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How do you create a command with optional arguments in LaTeX? Something like:

            and #2

Then, I can call it like

%Output: Hello
%Output: Hello and Hi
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up vote 72 down vote accepted

Example from the guide:

\newcommand{\example}[2][YYY]{Mandatory arg: #2;
                                 Optional arg: #1.}

This defines \example to be a command with two arguments, 
referred to as #1 and #2 in the {<definition>}--nothing new so far. 
But by adding a second optional argument to this \newcommand 
(the [YYY]) the first argument (#1) of the newly defined 
command \example is made optional with its default value being YYY.

Thus the usage of \example is either:

which prints:
Mandatory arg: BBB; Optional arg: YYY.
which prints:
Mandatory arg: AAA; Optional arg: XXX.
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I think the question was about how to determine whether an optional argument was given, not providing a default. – Konrad Rudolph Nov 28 '09 at 10:51
Although that's true, I found this question while looking for a way to provide a default argument, so this answer was the most useful one for me. – Tanner Swett Jan 8 '13 at 22:07

The general idea behind creating "optional arguments" is to first define an intermediate command that scans ahead to detect what characters are coming up next in the token stream and then inserts the relevant macros to process the argument(s) coming up as appropriate. This can be quite tedious (although not difficult) using generic TeX programming. LaTeX's \@ifnextchar is quite useful for such things.

The best answer for your question is to use the new xparse package. It is part of the LaTeX3 programming suite and contains extensive features for defining commands with quite arbitrary optional arguments.

In your example you have a \sec macro that either takes one or two braced arguments. This would be implemented using xparse with the following:

\DeclareDocumentCommand\sec{ m g }{%
        \IfNoValueF {#2} { and #2}%

The argument { m g } defines the arguments of \sec; m means "mandatory argument" and g is "optional braced argument". \IfNoValue(T)(F) can then be used to check whether the second argument was indeed present or not. See the documentation for the other types of optional arguments that are allowed.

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Will! It does not work. Output: (Hello and ) (Hello and Hi) – Alexey Malistov Nov 28 '09 at 13:08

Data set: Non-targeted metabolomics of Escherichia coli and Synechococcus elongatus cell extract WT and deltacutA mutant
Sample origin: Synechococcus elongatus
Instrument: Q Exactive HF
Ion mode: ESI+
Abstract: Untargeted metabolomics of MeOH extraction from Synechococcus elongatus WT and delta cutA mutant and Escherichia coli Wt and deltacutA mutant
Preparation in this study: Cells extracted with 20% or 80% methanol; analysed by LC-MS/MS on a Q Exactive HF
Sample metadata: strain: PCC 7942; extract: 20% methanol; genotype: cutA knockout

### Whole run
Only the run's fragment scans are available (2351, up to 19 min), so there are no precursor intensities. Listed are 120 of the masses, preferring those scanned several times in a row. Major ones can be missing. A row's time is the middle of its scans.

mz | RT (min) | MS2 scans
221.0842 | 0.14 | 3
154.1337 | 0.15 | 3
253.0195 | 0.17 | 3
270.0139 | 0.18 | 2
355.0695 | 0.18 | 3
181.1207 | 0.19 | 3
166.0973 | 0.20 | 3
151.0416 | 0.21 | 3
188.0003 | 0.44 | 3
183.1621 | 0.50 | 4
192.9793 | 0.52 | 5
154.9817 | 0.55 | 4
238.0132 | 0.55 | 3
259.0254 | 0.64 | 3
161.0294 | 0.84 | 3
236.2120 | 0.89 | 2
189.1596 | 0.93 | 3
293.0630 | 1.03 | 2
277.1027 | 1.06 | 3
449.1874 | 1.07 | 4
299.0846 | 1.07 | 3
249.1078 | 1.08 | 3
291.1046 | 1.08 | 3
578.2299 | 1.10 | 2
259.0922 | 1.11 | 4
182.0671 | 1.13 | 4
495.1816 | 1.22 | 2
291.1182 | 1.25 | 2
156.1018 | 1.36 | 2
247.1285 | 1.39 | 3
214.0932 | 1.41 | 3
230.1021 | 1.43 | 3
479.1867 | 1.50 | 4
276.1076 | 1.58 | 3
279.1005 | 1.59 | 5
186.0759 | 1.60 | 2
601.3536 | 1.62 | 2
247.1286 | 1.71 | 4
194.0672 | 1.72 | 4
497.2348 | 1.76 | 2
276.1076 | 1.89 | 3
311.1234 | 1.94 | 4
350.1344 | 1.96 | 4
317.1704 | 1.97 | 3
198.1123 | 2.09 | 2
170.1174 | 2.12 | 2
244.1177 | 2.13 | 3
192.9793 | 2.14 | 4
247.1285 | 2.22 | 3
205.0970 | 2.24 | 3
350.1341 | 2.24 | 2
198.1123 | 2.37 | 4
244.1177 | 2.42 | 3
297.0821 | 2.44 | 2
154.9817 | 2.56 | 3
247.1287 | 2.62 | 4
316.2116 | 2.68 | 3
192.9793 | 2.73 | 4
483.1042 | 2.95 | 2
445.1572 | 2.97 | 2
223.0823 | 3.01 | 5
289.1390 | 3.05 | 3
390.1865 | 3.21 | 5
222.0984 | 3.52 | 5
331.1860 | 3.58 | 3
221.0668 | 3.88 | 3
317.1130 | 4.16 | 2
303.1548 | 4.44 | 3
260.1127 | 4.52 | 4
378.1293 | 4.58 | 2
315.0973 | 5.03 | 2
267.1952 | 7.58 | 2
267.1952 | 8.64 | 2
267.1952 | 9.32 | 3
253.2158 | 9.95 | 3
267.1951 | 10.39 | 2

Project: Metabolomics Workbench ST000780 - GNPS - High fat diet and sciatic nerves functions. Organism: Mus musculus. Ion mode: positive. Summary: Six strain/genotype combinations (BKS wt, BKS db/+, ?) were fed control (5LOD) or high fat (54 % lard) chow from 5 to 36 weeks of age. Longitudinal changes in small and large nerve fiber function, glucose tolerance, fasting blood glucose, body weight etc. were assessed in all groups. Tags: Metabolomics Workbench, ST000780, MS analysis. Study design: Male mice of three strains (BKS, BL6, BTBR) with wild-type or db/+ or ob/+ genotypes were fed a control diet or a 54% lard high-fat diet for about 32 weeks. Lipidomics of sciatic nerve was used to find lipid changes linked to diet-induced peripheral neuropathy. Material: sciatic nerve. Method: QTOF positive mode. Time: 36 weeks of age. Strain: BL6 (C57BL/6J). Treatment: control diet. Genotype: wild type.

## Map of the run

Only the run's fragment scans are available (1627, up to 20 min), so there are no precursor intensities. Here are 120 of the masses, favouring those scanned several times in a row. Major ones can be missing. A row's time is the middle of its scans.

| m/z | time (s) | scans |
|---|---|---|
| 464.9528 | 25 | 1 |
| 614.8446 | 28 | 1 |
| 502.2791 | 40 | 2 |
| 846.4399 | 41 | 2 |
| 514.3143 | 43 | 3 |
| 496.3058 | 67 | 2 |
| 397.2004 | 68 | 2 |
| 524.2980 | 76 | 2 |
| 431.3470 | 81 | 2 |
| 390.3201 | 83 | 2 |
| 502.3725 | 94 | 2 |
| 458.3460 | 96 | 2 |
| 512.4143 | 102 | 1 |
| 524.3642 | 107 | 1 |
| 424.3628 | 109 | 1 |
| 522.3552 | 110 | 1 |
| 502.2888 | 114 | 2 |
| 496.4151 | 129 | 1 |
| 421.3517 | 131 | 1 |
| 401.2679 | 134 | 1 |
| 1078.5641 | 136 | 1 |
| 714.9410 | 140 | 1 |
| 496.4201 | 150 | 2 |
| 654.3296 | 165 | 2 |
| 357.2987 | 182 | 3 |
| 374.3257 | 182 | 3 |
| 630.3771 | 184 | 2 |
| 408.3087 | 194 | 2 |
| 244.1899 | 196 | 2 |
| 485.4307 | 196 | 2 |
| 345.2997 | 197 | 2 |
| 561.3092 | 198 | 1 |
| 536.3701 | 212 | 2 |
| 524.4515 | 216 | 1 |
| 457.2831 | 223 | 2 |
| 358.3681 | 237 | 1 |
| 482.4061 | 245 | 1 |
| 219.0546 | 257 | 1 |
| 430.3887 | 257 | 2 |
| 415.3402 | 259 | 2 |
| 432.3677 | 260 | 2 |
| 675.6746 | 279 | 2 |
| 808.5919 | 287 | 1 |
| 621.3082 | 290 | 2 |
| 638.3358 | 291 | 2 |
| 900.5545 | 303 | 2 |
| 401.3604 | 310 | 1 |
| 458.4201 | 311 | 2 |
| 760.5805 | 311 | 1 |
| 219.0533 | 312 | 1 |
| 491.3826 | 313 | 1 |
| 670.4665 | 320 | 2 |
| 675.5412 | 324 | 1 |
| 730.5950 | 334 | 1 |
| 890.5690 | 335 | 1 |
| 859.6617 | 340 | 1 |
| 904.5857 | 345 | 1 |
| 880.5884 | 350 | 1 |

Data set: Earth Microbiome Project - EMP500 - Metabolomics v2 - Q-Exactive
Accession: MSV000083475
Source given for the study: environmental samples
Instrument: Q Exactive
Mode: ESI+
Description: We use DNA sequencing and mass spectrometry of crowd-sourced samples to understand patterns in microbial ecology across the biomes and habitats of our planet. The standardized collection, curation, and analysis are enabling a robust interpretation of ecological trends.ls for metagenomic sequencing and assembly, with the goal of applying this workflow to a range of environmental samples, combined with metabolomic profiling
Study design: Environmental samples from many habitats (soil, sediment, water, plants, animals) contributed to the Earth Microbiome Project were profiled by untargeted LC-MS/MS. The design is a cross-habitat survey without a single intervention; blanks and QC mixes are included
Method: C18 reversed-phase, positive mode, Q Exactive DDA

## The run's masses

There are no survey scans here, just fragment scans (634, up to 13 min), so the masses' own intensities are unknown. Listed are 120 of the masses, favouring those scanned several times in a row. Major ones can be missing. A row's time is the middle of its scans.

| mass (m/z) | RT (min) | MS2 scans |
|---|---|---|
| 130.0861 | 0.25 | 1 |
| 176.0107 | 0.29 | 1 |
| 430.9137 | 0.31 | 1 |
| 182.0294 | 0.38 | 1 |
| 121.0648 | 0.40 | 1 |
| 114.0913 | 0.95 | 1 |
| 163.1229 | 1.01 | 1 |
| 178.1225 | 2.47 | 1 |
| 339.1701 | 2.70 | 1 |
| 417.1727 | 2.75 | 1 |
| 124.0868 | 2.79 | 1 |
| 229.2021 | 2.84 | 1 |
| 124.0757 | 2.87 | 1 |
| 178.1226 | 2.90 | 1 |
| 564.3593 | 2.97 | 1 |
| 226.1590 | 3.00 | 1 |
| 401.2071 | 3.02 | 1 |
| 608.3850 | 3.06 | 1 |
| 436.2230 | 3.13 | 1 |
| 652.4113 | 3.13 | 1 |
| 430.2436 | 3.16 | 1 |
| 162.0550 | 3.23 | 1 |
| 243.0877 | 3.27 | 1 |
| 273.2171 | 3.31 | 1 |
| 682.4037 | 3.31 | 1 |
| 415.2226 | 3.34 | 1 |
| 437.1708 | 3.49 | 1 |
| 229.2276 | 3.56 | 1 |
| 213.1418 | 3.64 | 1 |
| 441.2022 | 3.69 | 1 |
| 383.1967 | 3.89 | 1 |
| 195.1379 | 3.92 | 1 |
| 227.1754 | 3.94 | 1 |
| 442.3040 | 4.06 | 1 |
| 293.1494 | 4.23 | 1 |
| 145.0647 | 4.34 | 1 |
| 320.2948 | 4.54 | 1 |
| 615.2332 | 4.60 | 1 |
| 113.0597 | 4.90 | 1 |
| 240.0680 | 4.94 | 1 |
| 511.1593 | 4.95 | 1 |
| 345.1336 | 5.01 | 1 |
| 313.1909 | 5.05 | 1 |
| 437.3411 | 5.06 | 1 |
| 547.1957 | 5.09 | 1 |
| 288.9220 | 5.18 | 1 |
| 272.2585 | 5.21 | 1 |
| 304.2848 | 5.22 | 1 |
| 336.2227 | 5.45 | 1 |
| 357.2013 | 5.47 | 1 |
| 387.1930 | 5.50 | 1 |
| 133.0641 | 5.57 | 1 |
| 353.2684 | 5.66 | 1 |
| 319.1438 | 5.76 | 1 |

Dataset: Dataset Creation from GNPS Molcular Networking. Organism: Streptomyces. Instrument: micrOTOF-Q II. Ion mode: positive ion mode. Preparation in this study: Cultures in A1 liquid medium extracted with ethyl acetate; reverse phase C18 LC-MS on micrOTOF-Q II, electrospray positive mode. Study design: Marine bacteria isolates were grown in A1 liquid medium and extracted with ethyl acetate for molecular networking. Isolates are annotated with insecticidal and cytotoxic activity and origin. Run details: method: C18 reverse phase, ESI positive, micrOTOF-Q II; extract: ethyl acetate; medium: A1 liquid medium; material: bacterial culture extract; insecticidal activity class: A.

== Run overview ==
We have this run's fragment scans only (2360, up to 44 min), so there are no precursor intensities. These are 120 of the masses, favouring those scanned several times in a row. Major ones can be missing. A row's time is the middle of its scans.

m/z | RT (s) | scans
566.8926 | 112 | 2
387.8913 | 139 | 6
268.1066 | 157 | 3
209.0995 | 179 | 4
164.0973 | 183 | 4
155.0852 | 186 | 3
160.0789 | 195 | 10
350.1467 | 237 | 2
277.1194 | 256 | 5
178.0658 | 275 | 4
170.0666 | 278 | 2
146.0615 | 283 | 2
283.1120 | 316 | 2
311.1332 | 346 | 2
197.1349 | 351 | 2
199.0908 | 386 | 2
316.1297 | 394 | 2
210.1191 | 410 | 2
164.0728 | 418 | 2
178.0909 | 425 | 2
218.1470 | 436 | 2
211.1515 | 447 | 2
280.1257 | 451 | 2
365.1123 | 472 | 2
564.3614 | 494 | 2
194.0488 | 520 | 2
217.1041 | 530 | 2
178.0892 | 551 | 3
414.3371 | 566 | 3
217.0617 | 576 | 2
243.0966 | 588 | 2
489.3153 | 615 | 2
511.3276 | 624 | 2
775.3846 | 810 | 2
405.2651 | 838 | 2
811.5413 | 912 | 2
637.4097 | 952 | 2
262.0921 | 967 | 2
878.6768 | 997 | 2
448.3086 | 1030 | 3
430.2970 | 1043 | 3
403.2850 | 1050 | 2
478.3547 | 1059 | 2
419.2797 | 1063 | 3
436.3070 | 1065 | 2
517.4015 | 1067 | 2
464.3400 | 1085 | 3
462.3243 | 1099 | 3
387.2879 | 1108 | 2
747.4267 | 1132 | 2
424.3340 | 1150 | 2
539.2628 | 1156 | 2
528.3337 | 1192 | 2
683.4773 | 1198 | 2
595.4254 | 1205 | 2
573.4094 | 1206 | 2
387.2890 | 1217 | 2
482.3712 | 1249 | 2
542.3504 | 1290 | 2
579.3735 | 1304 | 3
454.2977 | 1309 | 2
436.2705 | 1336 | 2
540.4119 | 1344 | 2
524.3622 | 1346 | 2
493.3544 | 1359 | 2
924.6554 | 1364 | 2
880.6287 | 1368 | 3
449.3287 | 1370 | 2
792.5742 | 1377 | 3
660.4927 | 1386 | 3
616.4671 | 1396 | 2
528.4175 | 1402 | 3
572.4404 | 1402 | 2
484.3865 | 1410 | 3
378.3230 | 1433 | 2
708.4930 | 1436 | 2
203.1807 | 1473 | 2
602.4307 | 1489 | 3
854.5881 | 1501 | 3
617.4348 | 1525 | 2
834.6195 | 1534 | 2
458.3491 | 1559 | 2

Thanks for the feedback, Alexey. I suspect you're using an older version of xparse; there's been a lot of work done on it recently. TeX Live 2009 has just been released :) – Will Robertson Nov 28 '09 at 23:17

All of the above show hard it can be to make a nice, flexible (or forbid an overloaded) function in LaTeX!!! (that TeX code looks like greek to me)

well, just to add my recent (albeit not as flexible) development, here's what I've recently used in my thesis doc, with

\usepackage{ifthen}  % provides conditonals...

Start the command, with the "optional" command set blank by default:

\newcommand {\figHoriz} [4] []  {

I then have the macro set a temporary variable, \temp{}, differently depending on whether or not the optional argument is blank. This could be extended to any passed argument.

\ifthenelse { \equal {#1} {} }  %if short caption not specified, use long caption (no slant)
    { \def\temp {\caption[#4]{\textsl{#4}}} }   % if #1 == blank
    { \def\temp {\caption[#1]{\textsl{#4}}} }   % else (not blank)

Then I run the macro using the \temp{} variable for the two cases. (Here it just sets the short-caption to equal the long caption if it wasn't specified by the user).

        \includegraphics[width=350 pt]{#3}
        \temp   %see above for caption etc.

In this case I only check for the single, "optional" argument that \newcommand{} provides. If you were to set it up for, say, 3 "optional" args, you'd still have to send the 3 blank args... eg.

\MyCommand {first arg} {} {} {}

which is pretty silly, I know, but that's about as far as I'm going to go with LaTeX - it's just not that sensical once I start looking at TeX code... I do like Mr. Robertson's xparse method though, perhaps I'll try it...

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I like this approach. Is more "programming-like" and therefore easier to read. Good job! – Jan 29 at 15:51

All you need is the following:

\def\sec#1{\def\tempa{#1}\futurelet\next\sec@i}% Save first argument
\def\sec@i{\ifx\next\bgroup\expandafter\sec@ii\else\expandafter\sec@end\fi}%Check brace
\def\sec@ii#1{\section*{\tempa\ and #1}}%Two args
\def\sec@end{\section*{\tempa}}%Single args

%Output: Hello
%Output: Hello and Hi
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I thought TeX understands as parameters appropriate count of first 'boxes' after command. this 'box' is written in curly braces or it's one symbol. Ie. x^2+1 or x^{2+1} So I have question, does your command test presence of braces? Is it possible to create LaTeX command \sec producing: "A, b,c and d" for command \sec{A}[b,c,d], "A and b" for \sec{A}[b] and "A" for \sec{A}`? – Crowley Nov 30 '09 at 11:45
You have two questions. 1) Yes, my command test presence of braces. 2) Yes, it is possible to create macro for \sec{A}[b,c,d] or \sec{A}[b] or \sec{A}. – Alexey Malistov Nov 30 '09 at 17:41

Here's my attempt, it doesn't follow your specs exactly though. Not fully tested, so be cautious.





    \ifnum\seccount>0, \fi

\def\seclast{\ifnum\seccount>0{} and \fi\last}%

% outputs "a, b, c, d and e"

% outputs "a"

% outputs "a and b"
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